All elected and public officials know the single biggest challenge they face is getting input from the people they represent. Right now, according to Mayor Chiaverotti, that input, in the form of over 3,400 signatures on “Direct Legislation Petitions, is going to be ignored by the City of Muskego (stated on 620 AM Talk Radio 1/31/2012).
This is not the Mayor's decision to make. It is up to Tracy Snead, Neome Schaumberg, Keith Werner and Noah Fiedler.
I must point out one thing. The Common Council, at the request of any of these 4 Aldermen, could have a "FREE DO OVER" of this decision to allow the Common Council the opportunity to a legal opinion and have a chance to review where the signatures on the Petition originate. These are NOT “just selfish lake owners” as been incorrectly asserted. Look at the Petitions.
The do-over is a very simple process called a "Request for Reconsideration". All the Alderman or Alderwoman would have to do is notify the Mayor of this "Request" at least 24 hours prior to the next Common Council meeting. The Mayor has no discretion in this matter; she must place the topic on the agenda. "Reconsideration" is a one-time opportunity. Unless it is done at the very next Common Council Meeting, this option is not possible.
In addition to the citizen input available from the "Direct Legislation Petition", the Common Council owes it to the taxpayers of Muskego to find out the legal implications, both to the citizens of Muskego and to themselves personally, of exposing Muskego to another “developer-lawsuit". (Just ask Mayor Johnson and various previous elected officials.)
The $118 Million Parkland Lawsuit is still outstanding and will go to trial sometime this spring or summer if not resolved before then. God forbid we lose that suit AND get dragged into another lawsuit because the majority on the Common Council seem to be operating under some urgency making this decision which has not been shared with Muskego Taxpayers.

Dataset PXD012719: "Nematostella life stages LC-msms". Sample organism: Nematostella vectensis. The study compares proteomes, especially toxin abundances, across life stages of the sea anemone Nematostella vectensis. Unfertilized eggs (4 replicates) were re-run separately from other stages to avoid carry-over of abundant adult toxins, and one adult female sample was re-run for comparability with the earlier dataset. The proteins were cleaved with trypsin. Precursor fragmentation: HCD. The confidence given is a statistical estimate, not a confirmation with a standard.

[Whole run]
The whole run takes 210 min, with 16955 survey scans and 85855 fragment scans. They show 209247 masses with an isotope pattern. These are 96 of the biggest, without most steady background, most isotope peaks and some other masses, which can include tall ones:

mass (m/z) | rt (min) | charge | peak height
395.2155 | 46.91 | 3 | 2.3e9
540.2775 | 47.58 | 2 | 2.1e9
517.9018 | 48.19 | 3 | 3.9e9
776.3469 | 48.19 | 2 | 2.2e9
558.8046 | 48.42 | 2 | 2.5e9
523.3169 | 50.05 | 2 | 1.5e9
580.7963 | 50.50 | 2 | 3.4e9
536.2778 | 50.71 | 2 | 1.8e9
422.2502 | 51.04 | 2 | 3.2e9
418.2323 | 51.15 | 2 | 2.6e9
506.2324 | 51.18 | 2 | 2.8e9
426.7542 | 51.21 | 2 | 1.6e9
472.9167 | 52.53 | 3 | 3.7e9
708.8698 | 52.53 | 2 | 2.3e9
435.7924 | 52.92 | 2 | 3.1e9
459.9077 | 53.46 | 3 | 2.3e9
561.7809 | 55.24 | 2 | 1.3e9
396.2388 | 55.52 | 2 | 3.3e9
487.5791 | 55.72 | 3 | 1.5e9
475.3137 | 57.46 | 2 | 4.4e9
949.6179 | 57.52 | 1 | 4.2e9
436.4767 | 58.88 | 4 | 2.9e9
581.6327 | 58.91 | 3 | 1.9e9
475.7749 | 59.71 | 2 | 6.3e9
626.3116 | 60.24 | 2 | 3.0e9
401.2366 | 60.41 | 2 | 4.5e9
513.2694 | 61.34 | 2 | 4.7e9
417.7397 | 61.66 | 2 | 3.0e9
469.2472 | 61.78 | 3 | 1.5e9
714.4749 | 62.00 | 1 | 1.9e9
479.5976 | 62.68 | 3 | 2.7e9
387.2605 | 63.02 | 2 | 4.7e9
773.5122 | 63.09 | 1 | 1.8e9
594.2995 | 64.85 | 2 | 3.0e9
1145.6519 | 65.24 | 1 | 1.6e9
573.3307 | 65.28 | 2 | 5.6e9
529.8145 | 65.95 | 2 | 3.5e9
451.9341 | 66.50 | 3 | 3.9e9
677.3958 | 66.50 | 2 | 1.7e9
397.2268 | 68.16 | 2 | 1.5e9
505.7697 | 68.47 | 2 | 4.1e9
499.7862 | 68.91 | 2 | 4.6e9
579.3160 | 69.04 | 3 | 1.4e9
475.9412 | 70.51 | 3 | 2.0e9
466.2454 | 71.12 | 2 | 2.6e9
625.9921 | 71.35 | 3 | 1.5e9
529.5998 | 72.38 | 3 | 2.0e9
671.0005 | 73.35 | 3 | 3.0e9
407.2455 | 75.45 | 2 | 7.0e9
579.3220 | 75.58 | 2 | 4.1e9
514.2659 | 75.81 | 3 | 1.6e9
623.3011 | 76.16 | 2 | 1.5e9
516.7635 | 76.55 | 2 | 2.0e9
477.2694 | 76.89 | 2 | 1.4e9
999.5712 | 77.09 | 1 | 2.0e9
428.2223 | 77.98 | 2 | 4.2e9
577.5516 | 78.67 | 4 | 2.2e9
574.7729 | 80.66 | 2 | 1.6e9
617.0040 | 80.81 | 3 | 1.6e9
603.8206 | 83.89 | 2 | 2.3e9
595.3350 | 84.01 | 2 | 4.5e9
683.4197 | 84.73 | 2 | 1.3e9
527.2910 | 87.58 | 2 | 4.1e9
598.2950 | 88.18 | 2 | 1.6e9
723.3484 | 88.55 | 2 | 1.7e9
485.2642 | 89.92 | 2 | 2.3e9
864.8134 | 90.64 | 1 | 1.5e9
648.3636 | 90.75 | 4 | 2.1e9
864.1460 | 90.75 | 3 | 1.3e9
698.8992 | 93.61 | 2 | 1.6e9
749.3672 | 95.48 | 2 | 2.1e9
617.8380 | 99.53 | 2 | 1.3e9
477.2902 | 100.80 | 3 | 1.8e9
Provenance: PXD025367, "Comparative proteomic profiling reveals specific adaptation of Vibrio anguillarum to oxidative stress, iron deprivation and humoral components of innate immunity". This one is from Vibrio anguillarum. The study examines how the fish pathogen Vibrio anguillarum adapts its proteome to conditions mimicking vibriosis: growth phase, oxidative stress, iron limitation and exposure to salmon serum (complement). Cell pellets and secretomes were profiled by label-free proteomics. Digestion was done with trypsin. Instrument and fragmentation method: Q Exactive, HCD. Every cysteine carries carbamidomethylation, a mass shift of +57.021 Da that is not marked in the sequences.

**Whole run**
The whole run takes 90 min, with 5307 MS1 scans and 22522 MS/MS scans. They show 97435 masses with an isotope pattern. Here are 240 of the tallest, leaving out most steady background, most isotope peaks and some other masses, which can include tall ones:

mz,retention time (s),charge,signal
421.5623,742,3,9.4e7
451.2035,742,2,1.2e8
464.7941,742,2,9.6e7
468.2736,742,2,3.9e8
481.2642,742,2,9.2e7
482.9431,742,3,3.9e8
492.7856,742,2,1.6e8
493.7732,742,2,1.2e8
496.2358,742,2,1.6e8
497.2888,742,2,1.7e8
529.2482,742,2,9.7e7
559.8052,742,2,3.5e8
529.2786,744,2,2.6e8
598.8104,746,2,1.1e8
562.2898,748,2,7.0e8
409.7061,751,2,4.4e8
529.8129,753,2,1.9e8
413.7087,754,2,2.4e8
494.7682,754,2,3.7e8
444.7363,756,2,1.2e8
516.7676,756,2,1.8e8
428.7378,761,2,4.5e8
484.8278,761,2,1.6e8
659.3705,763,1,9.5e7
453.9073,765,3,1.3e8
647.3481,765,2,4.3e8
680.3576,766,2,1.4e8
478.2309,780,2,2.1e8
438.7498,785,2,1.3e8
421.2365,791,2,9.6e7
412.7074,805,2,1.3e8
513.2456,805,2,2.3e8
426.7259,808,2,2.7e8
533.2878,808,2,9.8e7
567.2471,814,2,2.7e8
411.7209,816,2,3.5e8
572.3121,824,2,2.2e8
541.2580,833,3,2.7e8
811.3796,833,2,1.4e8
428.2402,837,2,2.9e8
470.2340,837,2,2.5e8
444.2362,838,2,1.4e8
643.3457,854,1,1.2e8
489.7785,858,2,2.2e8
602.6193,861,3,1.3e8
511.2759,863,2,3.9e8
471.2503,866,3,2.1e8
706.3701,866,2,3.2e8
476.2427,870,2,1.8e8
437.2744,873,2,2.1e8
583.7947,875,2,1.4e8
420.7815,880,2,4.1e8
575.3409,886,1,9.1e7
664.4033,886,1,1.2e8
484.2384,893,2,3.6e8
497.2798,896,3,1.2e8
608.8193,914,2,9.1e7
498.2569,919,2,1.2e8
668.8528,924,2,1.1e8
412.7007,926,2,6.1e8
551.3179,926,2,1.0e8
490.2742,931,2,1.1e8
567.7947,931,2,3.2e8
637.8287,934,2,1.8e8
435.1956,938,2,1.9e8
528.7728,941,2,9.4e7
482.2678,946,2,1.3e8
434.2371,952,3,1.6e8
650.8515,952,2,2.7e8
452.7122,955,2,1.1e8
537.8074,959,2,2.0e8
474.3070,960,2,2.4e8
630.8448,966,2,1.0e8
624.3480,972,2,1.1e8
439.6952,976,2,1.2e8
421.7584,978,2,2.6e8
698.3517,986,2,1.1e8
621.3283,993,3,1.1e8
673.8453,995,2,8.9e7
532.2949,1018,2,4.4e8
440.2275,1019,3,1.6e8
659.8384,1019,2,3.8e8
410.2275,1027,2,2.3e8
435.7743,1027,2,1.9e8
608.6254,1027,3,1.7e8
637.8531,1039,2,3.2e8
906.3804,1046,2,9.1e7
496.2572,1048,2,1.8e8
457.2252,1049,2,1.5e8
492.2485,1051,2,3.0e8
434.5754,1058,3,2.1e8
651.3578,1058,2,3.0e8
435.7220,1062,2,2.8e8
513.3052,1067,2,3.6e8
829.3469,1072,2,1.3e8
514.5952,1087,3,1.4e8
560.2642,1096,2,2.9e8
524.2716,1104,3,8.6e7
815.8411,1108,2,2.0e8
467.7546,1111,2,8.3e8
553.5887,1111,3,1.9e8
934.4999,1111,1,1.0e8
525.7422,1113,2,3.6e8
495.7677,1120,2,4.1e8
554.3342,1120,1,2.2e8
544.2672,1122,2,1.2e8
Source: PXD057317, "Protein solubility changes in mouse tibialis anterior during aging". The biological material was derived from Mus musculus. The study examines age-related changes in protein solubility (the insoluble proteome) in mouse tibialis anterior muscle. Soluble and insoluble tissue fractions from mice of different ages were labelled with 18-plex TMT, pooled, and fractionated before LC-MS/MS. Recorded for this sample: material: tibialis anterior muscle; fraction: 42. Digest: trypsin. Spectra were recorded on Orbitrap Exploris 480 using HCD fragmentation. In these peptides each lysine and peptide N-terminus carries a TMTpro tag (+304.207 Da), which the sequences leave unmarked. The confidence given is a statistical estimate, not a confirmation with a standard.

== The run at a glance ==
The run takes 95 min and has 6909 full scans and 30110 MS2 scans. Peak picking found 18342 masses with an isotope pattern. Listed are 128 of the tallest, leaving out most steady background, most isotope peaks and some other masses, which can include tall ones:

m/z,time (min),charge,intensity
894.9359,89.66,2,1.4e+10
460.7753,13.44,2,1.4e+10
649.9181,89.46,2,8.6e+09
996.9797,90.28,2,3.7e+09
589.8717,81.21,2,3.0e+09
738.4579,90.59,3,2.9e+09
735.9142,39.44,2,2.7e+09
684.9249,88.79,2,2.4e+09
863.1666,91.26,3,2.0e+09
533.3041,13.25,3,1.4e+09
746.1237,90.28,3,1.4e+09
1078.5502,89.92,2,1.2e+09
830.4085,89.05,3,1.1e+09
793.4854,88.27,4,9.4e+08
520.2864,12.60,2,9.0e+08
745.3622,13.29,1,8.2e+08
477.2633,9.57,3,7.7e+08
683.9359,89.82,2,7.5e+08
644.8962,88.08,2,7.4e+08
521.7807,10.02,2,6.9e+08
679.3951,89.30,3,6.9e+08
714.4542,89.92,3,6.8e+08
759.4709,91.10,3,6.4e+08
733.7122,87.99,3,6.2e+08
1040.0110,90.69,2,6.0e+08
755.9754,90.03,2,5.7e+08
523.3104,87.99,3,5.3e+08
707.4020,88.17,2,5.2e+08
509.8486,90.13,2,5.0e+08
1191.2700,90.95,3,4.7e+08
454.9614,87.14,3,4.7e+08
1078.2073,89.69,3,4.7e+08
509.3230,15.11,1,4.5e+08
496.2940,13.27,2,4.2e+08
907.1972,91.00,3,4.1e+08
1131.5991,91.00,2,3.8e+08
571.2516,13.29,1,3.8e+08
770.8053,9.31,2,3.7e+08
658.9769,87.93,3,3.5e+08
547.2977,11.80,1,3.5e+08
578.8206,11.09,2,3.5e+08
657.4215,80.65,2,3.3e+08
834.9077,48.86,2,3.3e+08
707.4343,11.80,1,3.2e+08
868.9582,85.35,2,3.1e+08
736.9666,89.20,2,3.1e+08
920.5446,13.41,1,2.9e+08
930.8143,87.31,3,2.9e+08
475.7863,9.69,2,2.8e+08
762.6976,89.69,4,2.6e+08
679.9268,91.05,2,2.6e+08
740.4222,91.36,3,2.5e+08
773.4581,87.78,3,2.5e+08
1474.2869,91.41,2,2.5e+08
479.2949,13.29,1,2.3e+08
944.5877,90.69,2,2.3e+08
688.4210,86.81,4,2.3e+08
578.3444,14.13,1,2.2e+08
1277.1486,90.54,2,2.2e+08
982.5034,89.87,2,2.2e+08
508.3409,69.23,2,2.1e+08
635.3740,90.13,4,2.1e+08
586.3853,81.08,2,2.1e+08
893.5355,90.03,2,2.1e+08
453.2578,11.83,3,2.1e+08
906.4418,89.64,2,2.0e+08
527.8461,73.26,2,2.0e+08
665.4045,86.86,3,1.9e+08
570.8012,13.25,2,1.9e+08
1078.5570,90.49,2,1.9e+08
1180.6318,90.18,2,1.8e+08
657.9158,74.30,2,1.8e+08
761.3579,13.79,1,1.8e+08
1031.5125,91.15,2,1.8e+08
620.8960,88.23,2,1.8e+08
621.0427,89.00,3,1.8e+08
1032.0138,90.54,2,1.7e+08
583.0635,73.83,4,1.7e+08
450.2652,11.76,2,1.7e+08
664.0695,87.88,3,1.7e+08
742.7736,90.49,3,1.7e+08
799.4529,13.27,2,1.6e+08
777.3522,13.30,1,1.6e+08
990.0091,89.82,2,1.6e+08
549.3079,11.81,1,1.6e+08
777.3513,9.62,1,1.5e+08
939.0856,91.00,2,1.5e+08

Voters Snead, Schaumberg, Werner and Fiedler’s Districts need to contact their aldermen to suggest that they swallow their pride and go for reconsideration, or else give the voters an honest and rational reason for this inexplicable urgency. There is already entirely too much speculation rampant regarding the motives of these elected officials which could be put to rest if either course were followed.
At some point or another, I have worked with three out of these 4 Aldermen. The fact that some of them have always appeared to believe they represent the Chamber of Commerce and their drinking buddies is no surprise. We have seen that attitude from them before.
Based on my past contact and experience with at least one the remaining two, I am sincerely disappointed at her indifference to the CURRENT input documented on the petitions already at her fingertips in City Hall. There is no excuse for relying on “2-year old data on a different project”. Does no one remember the “New Coke” debacle? Look at the Petitions.
I sincerely hope that the Aldermen do not cave in to Mayor Chiaverotti’s determination to use lawyers, half-truths, outright misrepresentations end evasions to avoid public accountability.
Clearly a large group of Muskego residents (over 3,400 signatures in less than 8 ½ days and in bitter cold) do not agree that this particular plan is in the best interests of the taxpayers. Since it looks more and more as if Chiaverotti is already working for the developer, maybe she should stop double-dipping a salary from Muskego taxpayers as welI.
Tracy Snead, Neome Schaumberg, Keith Werner and Noah Fiedler: Each of you said you wanted to represent us. You also took an oath of office to that effect. I hope that at least one of you has the “fortitude”, for lack of a more satisfying term, to stand up for the people you have been elected to represent.
The residents of Muskego are watching closely